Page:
While the Democrats, progressives (do I repeat myself?), and various #NeverTrump types rend garments over each rumor about the new administration, it’s fun to dig into the weeds and see what’s most promising for the less hysterical among us.
If you’re weary of eight years of capitulation to Big Labor and its role as a perpetual organizer of civil unrest, then there is room for guarded optimism, as you looked towards a Trump presidency.
The first ray of sunshine, although it’s still purely speculative, is the possibility that CKE Restaurants CEO Andrew Puzder might head up the Labor Department.
President-elect Donald Trump is reportedly considering fast-food CEO Andrew Puzder for Labor Secretary.
Citing a transition officer who was not allowed to speak publicly about the process, The New York Times reported that the CEO of CKE Restaurants, a supporter of Trump’s campaign, is “gaining steam as a candidate to become the secretary of labor.”
CKE Restaurants is the parent company of burger chains Carl’s Jr. and Hardee’s.
Puzder has been an outspoken critic of President Obama’s controversial rule expanding overtime pay, claiming it will force employers to offset costs by making cuts elsewhere.
The rule, which mandates overtime pay to most salaried workers who earn less than $47,476 annually, is temporarily on hold by Texas court order while businesses and a group of 21 state attorneys challenge the dramatic increase in court.
The salary cut-off for overtime pay now stands at $23,660.
In an op-ed that ran in Forbes in May, Puzder said the rule adds to the “extensive regulatory maze the Obama Administration has imposed on employers.”
“One can only wonder when the advocates of progressive economics will realize that, despite their best efforts, you cannot regulate your way to economic prosperity,” he wrote.
Two terms’ worth of interference in business by a president who doesn’t understand the real working world yet piles on regulations with a casual disregard for reality have wrought havoc. Ask anyone in the coal industry.
The overtime pay mandate is the companion piece to the ongoing fight for a higher federally mandated minimum wage, both of which work primarily to keep people in jobs where they’re underpaid. Both mandates do long-term damage to employees and employers, but, what the heck, they sound helpful when a frothing progressive shouts about them at an Occupy rally or Democratic primary debate.
It will be difficult to roll back all of the regulatory horror the Obama era unleashed, but it will be important for the Trump administration to be diligent about at least attempting to do so from day one.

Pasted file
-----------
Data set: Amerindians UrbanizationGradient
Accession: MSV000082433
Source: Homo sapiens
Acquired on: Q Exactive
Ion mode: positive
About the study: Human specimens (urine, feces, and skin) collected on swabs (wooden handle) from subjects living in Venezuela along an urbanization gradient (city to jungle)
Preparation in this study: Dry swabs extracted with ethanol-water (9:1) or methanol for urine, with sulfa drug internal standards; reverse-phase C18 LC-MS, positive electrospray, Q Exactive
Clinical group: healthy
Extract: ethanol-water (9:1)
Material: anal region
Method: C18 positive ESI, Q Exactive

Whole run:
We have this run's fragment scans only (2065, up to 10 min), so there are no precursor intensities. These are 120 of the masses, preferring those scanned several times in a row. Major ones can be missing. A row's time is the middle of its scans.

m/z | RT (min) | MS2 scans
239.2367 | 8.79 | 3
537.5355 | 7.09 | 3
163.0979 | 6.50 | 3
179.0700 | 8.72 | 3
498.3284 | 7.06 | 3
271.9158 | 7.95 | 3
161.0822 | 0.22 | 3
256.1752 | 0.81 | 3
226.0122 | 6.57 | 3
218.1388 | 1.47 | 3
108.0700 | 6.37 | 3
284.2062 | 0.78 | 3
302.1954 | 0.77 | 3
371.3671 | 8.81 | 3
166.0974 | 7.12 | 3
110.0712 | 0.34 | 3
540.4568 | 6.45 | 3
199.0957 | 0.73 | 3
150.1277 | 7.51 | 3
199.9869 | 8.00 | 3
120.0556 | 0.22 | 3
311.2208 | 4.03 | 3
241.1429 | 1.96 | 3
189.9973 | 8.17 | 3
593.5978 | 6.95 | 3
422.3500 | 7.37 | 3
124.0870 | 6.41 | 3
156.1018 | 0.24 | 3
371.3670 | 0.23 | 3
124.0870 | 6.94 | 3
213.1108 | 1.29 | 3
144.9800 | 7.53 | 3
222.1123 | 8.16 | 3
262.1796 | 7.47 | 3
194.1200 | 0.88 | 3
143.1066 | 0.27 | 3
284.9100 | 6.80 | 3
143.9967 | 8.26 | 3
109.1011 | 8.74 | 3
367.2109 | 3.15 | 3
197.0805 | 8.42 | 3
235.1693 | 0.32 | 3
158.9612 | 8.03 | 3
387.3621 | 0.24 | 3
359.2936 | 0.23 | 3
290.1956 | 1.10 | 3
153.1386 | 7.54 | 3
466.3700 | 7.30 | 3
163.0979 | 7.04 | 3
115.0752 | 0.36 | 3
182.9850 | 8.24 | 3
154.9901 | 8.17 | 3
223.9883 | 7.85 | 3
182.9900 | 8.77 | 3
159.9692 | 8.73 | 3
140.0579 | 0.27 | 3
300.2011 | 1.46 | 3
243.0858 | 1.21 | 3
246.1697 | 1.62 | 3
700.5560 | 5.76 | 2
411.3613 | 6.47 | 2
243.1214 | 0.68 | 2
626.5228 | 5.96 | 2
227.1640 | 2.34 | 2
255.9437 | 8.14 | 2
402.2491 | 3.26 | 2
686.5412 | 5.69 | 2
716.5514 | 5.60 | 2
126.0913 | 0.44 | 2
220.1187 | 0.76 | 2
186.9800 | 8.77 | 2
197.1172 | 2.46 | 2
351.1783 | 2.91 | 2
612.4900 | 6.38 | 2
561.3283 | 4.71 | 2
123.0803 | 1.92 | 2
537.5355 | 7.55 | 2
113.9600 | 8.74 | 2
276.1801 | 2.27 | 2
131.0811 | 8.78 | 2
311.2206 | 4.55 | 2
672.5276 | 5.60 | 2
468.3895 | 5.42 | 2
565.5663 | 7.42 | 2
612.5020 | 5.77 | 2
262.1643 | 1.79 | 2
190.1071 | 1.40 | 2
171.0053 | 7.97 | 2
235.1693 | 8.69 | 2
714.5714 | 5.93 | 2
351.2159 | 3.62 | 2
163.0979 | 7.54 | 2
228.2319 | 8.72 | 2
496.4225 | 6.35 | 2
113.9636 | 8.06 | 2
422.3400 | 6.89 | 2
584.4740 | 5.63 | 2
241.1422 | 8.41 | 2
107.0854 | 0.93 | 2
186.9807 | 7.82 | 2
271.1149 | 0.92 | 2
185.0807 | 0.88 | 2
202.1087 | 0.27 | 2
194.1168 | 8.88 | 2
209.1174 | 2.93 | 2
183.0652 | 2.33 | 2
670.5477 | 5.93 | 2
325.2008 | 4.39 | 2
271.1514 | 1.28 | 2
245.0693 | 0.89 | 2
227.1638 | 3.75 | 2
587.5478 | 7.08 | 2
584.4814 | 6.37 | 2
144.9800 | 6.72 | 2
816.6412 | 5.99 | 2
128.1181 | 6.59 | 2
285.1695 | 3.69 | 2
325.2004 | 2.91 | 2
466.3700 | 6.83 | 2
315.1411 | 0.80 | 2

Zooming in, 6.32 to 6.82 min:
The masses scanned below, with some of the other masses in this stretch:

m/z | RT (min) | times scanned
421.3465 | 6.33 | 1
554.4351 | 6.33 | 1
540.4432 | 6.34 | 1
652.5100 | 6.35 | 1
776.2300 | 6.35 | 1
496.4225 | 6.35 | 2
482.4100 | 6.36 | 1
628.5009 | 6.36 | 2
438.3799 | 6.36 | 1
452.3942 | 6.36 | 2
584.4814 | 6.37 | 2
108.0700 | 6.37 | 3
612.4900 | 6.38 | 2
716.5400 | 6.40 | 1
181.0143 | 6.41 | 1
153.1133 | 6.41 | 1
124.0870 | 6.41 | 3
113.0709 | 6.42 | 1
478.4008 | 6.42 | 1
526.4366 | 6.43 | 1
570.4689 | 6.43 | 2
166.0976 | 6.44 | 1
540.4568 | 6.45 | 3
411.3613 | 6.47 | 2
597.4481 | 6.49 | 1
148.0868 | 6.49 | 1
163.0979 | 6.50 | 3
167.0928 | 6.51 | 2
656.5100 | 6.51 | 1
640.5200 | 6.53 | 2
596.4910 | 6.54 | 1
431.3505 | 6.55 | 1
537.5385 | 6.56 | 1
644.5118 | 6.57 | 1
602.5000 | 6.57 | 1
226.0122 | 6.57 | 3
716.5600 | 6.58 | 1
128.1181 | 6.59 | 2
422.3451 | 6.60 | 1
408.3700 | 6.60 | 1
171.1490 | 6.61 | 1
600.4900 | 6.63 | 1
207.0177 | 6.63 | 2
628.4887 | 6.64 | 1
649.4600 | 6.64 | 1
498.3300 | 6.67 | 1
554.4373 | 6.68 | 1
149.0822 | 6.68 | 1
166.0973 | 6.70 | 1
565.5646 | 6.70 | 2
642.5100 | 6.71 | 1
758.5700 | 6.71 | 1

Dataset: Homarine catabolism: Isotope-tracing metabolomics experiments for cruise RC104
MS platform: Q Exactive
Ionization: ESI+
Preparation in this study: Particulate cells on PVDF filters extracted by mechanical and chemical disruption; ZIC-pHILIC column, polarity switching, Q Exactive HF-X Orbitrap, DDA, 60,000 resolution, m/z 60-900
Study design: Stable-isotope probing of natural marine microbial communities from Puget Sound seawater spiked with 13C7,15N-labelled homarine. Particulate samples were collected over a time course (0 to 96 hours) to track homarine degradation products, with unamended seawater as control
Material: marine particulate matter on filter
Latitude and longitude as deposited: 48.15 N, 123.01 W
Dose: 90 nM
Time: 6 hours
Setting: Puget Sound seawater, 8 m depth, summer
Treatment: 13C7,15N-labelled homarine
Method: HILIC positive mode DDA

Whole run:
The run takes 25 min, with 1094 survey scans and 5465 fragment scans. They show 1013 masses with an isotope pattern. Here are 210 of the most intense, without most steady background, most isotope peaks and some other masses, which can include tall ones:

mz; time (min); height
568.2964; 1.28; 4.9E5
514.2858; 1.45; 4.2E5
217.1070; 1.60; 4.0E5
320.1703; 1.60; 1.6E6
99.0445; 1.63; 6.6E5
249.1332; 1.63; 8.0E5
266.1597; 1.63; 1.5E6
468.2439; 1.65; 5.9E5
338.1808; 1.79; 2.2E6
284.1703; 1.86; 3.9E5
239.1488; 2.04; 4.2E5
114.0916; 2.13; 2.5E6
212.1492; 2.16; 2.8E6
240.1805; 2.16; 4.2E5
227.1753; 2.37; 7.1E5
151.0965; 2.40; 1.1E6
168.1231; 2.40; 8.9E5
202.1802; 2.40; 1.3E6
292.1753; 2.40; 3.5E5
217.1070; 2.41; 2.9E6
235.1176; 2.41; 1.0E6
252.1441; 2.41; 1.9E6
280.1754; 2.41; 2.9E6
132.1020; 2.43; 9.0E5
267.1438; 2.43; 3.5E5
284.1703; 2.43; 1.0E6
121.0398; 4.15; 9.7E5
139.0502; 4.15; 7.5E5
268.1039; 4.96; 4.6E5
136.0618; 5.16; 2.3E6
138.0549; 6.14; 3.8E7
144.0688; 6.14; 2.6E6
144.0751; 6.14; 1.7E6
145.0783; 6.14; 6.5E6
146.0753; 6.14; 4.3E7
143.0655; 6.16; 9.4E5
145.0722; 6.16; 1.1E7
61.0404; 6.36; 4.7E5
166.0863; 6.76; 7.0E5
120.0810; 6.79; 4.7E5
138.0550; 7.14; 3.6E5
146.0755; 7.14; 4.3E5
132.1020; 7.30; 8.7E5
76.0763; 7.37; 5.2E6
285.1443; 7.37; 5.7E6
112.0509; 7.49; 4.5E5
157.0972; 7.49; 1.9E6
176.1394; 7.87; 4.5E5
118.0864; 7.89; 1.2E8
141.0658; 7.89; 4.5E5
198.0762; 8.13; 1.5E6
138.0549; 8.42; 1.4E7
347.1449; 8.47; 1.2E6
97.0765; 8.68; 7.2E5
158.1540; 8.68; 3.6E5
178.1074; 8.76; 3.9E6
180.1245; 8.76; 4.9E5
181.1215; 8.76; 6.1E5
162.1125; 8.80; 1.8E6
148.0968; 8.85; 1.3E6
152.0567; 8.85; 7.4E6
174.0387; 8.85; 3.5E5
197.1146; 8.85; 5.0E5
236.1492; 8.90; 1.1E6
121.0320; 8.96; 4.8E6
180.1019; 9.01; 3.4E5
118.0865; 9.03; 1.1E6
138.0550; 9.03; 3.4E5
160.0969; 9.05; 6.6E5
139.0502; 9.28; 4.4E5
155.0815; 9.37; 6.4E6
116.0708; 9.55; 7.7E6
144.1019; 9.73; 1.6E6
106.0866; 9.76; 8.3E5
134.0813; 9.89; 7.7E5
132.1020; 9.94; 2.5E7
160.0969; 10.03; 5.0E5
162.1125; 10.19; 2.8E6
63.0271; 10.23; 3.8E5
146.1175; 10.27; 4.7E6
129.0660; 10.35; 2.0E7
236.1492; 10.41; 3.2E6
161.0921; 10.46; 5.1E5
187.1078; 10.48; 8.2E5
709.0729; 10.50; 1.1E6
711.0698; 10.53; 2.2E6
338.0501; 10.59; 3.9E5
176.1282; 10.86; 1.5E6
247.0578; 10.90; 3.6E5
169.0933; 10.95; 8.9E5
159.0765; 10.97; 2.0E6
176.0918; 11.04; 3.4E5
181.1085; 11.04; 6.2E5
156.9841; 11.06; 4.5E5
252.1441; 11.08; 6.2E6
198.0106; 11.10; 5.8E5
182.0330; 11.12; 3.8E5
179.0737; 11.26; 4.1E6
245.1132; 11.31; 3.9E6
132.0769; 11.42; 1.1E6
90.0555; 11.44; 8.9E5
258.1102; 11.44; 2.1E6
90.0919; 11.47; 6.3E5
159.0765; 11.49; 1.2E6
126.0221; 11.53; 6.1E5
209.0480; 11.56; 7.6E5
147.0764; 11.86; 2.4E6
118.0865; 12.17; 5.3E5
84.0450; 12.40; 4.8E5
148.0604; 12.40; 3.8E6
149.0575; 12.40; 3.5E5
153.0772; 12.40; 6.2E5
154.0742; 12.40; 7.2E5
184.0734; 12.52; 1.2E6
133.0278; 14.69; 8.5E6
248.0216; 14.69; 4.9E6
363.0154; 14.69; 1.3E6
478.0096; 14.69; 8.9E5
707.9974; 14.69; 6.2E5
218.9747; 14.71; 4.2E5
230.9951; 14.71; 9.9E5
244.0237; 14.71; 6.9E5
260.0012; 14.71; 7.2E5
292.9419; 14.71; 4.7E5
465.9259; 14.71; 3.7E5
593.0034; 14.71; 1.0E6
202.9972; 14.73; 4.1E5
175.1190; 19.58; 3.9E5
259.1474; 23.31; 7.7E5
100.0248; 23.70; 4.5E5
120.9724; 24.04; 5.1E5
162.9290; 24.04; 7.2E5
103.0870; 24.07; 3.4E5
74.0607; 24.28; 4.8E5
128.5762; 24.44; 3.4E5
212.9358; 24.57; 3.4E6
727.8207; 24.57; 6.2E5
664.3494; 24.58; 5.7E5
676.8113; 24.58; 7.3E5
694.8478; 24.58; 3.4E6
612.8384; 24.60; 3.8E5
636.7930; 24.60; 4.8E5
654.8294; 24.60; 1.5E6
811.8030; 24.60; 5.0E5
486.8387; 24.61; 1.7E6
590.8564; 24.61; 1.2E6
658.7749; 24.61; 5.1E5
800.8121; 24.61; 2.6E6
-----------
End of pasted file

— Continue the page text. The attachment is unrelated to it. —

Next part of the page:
Far more promising because it doesn’t involve speculation are the opinions of the incoming chair of the House Committee on Education and the Workforce, who openly questions whether Big Labor has outlived its usefulness:
The incoming chair of the congressional panel that oversees labor issues on Monday questioned the need for unions and said she wants to repeal various Obama administration labor policies.
Organized labor has “sort of lost its reason for being” because of the many laws in place to protect workers, said Representative Virginia Foxx, a 73-year-old Republican from North Carolina who will become chair of the U.S. House of Representatives Committee on Education and the Workforce in January, in a telephone interview with Reuters.
Labor unions have already been wary about how they will fare under the incoming administration of President-elect Donald Trump, with Republicans poised to control the presidency and both chambers of Congress.
AFL-CIO spokesman Eric Hauser pushed back against Foxx’s comments, saying that a thriving labor movement and strong union presence has never been more important in light of the economic tumult in the United States.
This is a conversation many of us have been having for years. To hear leftists tell the story we’re only days away of being awash in child labor sweat shops, if unions aren’t powerful. Every scare tactic Democrats use to keep their voters in line is rooted in a story about the Republicans rolling things back to some point between the late 19th century and 1963.
Private labor unions have been shrinking for years, and public sector unions only stay strong because they’re the primary business in huge non-right-to-work states like California. Labor does well when people don’t have any choice about whether to be in the union.
I’m not advocating for a full-scale assault on labor unions, but it would be nice to have policy crafted that isn’t dictated by their whims. It will be refreshing to have people in place who treat unions as merely other players in the game rather than giving them revered status based on a function they had a century ago.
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